Bachelors degrees by gender

URL: http://matplotlib.org/examples/showcase/bachelors_degrees_by_gender.html

Most examples work across multiple plotting backends equivalent, this example is also available for:

In [1]:
import numpy as np
import holoviews as hv
hv.extension('matplotlib')
%output fig='svg'

Define data

In [2]:
import pandas as pd
from matplotlib.mlab import csv2rec
from matplotlib.cbook import get_sample_data

fname = get_sample_data('percent_bachelors_degrees_women_usa.csv')
gender_degree_data = csv2rec(fname)

title = ('Percentage of Bachelor\'s degrees conferred to women in '
        'the U.S.A. by major (1970-2011)\n')

# These are the colors that will be used in the plot
color_sequence = ['#1f77b4', '#aec7e8', '#ff7f0e', '#ffbb78', '#2ca02c',
                  '#98df8a', '#d62728', '#ff9896', '#9467bd', '#c5b0d5',
                  '#8c564b', '#c49c94', '#e377c2', '#f7b6d2', '#7f7f7f',
                  '#c7c7c7', '#bcbd22', '#dbdb8d', '#17becf', '#9edae5']

# Offsets for degree labels
y_offsets = {'Foreign Languages': 0.5, 'English': -0.5,
             'Communications and Journalism': 0.75,
             'Art and Performance': -0.25, 'Agriculture': 1.25,
             'Social Sciences and History': 0.25, 'Business': -0.75,
             'Math and Statistics': 0.75, 'Architecture': -0.75,
             'Computer Science': 0.75, 'Engineering': -0.25}

# Load the data into a dataframe and us pd.melt to unpivot the degree column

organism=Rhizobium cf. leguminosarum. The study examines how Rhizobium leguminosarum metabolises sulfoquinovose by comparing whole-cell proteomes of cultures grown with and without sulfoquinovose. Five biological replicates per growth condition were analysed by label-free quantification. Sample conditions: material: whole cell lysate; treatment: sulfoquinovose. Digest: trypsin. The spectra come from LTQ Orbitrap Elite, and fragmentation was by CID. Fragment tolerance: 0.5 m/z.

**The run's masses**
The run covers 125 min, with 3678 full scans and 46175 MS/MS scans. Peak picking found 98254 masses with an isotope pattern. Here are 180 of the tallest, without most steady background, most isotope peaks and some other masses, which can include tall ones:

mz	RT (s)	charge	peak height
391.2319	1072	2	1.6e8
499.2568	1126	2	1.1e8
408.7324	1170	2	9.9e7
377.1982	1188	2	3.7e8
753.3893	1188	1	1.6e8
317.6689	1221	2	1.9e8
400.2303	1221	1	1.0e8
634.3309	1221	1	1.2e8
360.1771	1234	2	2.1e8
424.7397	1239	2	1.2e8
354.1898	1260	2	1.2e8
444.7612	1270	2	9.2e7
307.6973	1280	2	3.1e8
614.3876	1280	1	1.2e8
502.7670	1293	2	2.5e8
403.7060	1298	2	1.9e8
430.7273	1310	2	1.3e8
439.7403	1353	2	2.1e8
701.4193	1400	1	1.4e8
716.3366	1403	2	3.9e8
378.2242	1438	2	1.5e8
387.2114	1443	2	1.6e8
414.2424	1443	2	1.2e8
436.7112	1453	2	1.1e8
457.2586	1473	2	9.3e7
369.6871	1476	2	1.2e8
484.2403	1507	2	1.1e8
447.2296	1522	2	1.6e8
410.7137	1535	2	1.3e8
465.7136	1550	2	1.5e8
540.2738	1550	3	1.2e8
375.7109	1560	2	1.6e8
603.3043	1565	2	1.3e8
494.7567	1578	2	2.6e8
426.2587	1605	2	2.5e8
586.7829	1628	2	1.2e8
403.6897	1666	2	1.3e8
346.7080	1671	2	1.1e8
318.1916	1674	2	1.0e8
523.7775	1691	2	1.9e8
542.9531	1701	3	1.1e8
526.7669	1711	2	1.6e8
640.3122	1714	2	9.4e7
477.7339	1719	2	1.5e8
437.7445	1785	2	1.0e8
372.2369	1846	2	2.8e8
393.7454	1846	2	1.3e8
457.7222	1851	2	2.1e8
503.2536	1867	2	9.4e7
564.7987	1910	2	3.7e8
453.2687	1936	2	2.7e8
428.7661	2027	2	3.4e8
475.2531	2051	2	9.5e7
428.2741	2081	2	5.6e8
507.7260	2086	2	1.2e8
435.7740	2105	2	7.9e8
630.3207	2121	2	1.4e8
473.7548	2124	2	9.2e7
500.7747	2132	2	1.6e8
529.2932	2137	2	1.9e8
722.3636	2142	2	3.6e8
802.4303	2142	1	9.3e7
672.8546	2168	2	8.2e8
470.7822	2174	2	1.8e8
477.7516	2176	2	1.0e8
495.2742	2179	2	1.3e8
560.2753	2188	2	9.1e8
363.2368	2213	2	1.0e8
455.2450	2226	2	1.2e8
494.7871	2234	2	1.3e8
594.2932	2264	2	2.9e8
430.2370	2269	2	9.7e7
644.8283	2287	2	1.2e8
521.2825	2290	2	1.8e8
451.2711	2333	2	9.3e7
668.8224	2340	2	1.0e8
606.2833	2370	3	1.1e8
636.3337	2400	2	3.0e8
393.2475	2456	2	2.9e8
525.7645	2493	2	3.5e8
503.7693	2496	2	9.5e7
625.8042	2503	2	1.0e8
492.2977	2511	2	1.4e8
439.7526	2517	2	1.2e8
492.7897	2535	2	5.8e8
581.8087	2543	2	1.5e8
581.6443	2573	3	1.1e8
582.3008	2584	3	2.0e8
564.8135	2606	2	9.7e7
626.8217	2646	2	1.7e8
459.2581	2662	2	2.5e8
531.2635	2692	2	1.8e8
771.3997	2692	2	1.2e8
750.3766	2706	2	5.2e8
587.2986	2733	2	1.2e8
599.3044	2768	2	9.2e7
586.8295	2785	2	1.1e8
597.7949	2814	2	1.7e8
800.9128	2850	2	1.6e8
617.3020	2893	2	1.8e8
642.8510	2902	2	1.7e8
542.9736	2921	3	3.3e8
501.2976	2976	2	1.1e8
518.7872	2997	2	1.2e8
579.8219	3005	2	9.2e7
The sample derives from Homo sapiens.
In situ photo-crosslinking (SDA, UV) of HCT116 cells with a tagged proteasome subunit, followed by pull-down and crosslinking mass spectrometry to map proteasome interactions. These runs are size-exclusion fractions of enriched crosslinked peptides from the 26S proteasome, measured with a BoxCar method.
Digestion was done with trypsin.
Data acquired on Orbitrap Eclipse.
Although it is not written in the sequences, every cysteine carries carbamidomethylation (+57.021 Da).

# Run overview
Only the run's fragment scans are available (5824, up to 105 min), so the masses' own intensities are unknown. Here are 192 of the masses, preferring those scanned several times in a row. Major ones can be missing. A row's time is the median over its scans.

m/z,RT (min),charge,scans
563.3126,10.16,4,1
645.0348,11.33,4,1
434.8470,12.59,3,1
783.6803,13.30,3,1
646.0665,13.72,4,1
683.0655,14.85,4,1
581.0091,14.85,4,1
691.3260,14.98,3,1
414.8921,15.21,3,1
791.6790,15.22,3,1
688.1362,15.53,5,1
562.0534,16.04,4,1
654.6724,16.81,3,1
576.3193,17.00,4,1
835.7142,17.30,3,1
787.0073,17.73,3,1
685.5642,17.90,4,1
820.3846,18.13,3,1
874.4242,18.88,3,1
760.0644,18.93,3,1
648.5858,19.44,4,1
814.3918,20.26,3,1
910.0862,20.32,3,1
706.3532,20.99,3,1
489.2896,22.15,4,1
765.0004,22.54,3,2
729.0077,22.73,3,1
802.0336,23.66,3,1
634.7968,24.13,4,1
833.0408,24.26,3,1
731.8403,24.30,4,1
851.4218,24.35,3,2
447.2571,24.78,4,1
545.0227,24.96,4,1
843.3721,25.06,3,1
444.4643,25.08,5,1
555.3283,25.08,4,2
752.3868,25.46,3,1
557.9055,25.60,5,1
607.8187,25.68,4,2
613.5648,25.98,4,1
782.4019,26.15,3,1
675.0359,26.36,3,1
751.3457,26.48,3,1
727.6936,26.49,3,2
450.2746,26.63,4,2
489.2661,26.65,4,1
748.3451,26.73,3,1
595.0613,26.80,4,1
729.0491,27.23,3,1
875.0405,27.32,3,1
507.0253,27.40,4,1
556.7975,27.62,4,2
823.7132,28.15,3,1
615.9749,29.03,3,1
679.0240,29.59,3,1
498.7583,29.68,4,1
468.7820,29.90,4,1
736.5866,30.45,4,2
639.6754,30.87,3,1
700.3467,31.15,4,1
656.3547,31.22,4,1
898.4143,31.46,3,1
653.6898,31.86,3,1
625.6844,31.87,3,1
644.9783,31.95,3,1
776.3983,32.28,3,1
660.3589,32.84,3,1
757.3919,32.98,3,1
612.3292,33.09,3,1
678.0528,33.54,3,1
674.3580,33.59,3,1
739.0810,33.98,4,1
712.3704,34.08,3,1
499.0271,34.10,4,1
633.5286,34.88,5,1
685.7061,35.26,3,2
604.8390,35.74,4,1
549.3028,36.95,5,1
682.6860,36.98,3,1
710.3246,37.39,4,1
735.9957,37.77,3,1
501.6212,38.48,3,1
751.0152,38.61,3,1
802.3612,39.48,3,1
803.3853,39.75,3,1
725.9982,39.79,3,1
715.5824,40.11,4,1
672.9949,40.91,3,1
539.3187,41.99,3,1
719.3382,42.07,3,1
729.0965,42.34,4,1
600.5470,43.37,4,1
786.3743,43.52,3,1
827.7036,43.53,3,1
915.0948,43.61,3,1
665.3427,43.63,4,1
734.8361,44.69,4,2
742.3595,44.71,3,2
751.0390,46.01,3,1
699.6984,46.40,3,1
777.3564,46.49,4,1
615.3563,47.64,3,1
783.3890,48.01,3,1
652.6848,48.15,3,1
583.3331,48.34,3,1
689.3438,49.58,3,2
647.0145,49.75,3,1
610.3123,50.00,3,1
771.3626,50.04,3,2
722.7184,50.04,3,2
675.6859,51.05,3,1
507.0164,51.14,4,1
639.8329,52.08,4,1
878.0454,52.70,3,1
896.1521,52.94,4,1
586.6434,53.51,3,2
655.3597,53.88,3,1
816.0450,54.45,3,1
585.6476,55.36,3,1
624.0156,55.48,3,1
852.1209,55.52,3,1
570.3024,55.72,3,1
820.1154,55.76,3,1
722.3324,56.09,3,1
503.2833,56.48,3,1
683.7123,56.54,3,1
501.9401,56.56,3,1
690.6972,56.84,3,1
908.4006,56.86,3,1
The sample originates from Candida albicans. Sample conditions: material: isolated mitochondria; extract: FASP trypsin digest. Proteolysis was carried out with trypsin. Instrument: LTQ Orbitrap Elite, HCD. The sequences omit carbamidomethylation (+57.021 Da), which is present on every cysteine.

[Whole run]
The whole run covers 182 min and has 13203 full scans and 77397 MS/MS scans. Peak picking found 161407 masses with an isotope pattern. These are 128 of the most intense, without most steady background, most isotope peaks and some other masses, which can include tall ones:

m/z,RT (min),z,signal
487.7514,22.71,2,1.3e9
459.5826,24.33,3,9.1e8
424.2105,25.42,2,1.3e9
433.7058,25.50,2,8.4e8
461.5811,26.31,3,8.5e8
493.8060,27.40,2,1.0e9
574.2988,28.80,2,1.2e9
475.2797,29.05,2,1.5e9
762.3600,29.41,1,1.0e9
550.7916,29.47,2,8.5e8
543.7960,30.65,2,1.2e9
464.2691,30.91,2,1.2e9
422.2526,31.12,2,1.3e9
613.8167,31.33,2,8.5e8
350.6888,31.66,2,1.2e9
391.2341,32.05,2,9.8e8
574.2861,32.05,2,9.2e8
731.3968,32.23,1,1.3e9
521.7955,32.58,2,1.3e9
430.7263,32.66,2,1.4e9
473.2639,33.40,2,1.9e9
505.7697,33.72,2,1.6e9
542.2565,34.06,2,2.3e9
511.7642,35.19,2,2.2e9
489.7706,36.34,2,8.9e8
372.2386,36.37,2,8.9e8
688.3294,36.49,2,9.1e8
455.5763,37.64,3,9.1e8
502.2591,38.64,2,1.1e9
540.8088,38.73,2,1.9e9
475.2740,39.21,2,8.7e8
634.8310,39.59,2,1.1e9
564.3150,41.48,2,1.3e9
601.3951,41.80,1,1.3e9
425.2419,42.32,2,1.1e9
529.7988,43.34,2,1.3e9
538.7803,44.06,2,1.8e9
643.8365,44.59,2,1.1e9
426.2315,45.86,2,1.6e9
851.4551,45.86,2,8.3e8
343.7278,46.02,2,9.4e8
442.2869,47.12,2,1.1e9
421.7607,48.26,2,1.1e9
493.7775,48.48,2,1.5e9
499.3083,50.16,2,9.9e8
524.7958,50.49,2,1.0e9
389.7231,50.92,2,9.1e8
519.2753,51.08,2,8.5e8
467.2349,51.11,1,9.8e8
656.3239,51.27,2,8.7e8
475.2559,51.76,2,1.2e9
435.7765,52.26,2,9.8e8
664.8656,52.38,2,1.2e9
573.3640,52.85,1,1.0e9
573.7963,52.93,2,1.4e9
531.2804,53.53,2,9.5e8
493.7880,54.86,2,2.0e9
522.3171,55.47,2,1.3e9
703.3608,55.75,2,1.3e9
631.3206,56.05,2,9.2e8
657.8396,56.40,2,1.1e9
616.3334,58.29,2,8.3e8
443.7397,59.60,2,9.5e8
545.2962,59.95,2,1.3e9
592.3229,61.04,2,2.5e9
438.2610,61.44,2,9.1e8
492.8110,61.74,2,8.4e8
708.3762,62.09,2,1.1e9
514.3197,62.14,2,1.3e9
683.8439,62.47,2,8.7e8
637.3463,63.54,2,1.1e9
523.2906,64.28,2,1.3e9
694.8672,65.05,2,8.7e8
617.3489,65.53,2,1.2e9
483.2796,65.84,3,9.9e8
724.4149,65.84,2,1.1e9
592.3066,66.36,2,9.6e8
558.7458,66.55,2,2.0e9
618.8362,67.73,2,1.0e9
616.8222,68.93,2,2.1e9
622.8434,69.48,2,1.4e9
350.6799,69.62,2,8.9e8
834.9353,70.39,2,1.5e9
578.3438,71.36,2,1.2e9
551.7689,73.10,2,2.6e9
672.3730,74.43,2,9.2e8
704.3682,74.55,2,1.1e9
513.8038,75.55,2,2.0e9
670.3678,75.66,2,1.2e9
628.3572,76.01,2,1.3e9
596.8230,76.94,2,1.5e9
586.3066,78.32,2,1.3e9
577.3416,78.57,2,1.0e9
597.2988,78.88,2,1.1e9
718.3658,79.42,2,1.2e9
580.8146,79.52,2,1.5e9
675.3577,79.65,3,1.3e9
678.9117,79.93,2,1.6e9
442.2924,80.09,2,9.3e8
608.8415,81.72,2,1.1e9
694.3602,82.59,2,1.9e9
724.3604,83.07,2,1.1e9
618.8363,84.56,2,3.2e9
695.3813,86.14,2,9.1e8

df = pd.DataFrame(gender_degree_data)
df = pd.melt(df, id_vars='year', var_name='Degree', value_name='conferred')
df['Degree'] = [d.replace('_', ' ').title() for d in df.Degree]

# Define a formatter that works for both bokeh and matplotlib
def percent_format(x):
    try:
        return '{:0.0f}%'.format(x)
    except:
        return '%d%' % x

# Define the value dimensions
value_dim = hv.Dimension('conferred', value_format=percent_format, range=(0, 90))

# Define the dataset
ds = hv.Dataset(df, vdims=[value_dim])
curves = ds.to(hv.Curve, 'year', groupby='Degree').overlay()

# Define a function to get the text annotations
max_year = ds['year'].max()
def get_labels():
     return hv.NdOverlay({deg: hv.Text(max_year, ds[max_year, deg]+y_offsets.get(deg, 0),
                                        deg, halign='left', fontsize=10)(style=dict(color=col))
                            for deg, col in zip(df.Degree.unique(), color_sequence)})

Display in matplotlib

In [3]:
# Define a callback to define a custom grid along the y-axis and disabling the (ugly) axis spines
def cb(plot, element):
    ax = plot.handles['axis']
    ax.grid(True, 'major', 'y', ls='--', lw=.5, c='k', alpha=.3)
    ax.spines['bottom'].set_visible(False)
    ax.spines['left'].set_visible(False)

# Define various options to adjust the plot
options = hv.Store.options(backend='matplotlib')
options.Curve = hv.Options('plot', show_frame=False, bgcolor='white', labelled=[], show_grid=False,
                           aspect=0.7, show_legend=False, xticks=5, final_hooks=[cb], fig_size=350)
options.Curve = hv.Options('style', color=hv.Cycle(values=color_sequence), linewidth=2)

(curves * get_labels()).relabel(title)
Out[3]:

Download this notebook from GitHub (right-click to download).